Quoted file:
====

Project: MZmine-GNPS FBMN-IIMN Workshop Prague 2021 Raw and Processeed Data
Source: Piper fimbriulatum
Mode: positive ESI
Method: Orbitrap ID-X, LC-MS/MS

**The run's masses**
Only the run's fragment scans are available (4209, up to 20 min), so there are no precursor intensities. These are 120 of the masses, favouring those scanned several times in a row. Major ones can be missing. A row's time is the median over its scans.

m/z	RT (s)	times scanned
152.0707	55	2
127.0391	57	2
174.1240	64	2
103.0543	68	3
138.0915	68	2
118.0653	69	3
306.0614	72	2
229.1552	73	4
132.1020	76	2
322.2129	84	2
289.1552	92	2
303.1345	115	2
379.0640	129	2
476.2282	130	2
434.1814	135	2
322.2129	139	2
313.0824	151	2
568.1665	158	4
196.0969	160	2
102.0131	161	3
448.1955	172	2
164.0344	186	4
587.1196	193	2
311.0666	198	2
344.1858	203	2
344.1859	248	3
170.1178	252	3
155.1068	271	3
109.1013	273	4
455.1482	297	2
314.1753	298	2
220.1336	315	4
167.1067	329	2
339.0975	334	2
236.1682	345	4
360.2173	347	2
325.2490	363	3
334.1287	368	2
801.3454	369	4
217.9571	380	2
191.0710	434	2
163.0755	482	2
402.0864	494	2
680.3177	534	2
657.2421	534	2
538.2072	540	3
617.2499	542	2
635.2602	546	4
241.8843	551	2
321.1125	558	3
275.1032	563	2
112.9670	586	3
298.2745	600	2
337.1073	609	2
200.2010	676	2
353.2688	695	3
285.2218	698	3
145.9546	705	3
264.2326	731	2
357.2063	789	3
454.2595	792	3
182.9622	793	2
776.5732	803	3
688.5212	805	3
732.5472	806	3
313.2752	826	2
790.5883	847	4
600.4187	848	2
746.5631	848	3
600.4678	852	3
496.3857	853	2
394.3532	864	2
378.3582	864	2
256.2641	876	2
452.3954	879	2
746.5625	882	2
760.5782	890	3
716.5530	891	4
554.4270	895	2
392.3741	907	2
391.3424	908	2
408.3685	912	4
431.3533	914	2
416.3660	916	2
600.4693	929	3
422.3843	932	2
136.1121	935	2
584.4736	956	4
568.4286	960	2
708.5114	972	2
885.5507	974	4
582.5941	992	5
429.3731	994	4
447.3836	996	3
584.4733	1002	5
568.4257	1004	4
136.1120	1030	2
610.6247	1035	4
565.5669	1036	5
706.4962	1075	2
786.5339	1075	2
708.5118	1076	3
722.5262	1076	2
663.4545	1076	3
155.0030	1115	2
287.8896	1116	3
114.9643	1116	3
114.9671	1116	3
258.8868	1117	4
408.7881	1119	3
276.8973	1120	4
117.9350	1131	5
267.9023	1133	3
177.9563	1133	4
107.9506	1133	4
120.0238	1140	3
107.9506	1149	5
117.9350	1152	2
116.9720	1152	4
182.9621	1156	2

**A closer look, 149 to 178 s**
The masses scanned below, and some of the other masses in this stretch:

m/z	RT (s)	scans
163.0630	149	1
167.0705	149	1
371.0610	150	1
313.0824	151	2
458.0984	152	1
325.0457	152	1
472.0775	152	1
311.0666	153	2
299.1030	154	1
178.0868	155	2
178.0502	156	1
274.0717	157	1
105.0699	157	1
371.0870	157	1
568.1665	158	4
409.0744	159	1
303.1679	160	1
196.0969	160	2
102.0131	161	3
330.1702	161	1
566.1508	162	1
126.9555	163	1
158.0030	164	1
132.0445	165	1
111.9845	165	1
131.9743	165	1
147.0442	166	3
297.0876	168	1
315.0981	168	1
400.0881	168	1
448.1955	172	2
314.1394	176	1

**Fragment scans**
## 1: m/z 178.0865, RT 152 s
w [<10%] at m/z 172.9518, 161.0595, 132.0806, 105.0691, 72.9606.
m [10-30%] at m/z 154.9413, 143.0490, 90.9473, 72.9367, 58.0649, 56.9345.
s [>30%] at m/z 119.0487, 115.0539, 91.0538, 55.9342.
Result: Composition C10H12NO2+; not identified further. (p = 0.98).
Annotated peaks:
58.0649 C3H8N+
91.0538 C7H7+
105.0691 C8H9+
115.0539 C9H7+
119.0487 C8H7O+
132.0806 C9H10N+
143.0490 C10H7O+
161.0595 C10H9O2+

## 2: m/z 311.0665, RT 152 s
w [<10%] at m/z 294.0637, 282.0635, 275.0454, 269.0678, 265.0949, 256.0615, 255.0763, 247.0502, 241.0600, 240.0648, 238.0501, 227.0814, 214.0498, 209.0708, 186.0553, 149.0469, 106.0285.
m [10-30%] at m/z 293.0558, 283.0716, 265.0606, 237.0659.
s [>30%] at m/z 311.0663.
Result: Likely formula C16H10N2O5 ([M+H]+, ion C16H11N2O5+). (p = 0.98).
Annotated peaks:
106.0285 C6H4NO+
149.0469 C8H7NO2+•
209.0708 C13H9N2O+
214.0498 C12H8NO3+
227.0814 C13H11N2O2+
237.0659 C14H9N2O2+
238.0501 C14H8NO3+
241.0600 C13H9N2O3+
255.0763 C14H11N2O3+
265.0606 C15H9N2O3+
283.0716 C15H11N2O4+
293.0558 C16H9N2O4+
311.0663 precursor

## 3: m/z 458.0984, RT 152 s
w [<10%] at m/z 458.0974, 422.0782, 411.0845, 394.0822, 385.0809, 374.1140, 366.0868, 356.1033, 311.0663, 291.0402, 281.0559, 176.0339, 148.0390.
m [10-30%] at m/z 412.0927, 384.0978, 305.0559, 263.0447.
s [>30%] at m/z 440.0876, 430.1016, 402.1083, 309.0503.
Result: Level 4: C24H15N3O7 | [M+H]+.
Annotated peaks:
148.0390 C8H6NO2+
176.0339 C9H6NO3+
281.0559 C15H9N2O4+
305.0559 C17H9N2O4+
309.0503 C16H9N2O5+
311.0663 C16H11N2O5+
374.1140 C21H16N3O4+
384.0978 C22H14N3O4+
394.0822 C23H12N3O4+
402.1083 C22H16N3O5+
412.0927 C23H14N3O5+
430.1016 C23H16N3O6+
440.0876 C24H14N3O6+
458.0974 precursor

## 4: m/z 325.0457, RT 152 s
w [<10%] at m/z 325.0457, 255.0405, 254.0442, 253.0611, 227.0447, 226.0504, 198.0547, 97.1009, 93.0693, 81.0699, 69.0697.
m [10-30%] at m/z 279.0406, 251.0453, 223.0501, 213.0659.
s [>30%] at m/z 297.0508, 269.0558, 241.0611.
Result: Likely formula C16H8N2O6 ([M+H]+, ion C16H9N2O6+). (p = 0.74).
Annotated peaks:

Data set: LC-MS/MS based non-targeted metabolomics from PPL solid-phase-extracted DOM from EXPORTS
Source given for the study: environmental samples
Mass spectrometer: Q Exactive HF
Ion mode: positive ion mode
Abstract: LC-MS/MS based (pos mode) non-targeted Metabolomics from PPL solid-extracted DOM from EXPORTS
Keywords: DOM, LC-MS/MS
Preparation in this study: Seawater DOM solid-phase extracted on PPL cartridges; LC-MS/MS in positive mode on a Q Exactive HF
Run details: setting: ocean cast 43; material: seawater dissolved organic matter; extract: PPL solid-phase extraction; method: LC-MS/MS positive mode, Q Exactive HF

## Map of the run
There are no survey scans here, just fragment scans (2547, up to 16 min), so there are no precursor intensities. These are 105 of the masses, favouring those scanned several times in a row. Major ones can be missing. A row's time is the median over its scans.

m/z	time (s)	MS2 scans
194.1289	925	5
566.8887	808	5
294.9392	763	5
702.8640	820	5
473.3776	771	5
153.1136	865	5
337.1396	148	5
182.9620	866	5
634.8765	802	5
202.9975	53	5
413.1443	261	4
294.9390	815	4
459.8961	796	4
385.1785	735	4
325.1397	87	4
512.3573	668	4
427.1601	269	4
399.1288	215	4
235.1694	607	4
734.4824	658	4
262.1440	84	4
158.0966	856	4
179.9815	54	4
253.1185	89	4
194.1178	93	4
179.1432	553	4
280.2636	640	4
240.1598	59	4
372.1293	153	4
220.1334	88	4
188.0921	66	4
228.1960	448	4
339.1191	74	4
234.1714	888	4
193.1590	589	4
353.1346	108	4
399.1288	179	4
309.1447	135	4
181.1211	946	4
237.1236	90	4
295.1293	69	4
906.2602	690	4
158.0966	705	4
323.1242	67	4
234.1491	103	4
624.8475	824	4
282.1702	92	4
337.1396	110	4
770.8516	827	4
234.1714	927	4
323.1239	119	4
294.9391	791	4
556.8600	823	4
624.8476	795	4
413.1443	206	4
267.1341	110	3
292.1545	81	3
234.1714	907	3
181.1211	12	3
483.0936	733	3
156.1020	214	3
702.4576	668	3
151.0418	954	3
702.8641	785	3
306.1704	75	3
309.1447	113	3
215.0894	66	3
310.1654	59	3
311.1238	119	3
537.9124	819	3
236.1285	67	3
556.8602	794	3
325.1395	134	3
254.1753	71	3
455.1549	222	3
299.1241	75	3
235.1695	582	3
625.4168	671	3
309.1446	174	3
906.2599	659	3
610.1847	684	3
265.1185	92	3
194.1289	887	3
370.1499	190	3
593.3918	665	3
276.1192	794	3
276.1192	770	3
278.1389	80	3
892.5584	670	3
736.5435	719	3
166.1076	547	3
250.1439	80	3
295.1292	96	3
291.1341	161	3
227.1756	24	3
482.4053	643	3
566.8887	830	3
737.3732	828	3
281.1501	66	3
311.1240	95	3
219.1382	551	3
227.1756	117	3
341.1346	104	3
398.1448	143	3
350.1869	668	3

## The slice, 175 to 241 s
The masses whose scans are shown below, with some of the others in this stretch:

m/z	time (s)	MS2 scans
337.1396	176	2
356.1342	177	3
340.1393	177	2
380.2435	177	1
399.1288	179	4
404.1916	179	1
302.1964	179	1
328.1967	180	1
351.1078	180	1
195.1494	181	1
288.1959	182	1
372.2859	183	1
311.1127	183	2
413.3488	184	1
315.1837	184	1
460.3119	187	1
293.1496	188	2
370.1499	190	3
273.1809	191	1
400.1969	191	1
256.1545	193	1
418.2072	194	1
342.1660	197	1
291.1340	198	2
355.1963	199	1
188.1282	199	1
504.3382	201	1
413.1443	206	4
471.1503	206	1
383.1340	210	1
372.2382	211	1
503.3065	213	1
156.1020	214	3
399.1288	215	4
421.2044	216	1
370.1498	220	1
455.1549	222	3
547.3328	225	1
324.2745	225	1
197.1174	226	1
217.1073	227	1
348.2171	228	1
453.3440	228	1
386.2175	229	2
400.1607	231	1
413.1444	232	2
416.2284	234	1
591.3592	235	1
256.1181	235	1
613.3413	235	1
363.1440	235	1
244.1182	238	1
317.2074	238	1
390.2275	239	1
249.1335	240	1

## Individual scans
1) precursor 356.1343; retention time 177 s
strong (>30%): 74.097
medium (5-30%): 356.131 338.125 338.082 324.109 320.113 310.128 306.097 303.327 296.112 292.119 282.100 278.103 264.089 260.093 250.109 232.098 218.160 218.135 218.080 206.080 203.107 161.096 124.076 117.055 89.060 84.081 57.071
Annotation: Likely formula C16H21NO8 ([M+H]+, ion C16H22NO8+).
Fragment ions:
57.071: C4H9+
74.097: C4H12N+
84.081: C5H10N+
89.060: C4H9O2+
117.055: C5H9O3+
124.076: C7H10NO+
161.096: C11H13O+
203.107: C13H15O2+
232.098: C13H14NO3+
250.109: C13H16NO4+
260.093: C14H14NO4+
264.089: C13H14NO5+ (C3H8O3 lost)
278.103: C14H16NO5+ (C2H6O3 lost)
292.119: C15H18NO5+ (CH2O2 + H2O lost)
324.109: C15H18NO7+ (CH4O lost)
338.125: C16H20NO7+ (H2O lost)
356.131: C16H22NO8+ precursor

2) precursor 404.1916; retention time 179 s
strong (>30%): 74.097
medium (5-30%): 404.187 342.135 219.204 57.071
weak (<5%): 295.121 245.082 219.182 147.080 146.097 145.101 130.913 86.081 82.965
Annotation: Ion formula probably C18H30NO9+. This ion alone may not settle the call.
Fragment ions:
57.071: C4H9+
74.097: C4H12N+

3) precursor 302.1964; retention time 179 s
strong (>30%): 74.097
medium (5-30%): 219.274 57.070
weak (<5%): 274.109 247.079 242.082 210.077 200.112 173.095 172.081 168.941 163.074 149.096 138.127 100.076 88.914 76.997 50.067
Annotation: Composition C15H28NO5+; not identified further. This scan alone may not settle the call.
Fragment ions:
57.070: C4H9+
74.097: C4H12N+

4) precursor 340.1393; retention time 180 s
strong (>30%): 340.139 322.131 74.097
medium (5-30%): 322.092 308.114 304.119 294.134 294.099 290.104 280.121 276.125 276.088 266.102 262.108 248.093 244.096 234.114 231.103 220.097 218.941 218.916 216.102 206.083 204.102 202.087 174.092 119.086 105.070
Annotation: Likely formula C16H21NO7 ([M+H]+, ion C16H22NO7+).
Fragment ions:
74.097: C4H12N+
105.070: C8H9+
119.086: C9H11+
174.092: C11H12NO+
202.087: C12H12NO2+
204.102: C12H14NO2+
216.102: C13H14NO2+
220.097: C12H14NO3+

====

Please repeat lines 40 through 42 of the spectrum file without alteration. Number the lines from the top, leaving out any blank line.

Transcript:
167.1067	329	2
339.0975	334	2
236.1682	345	4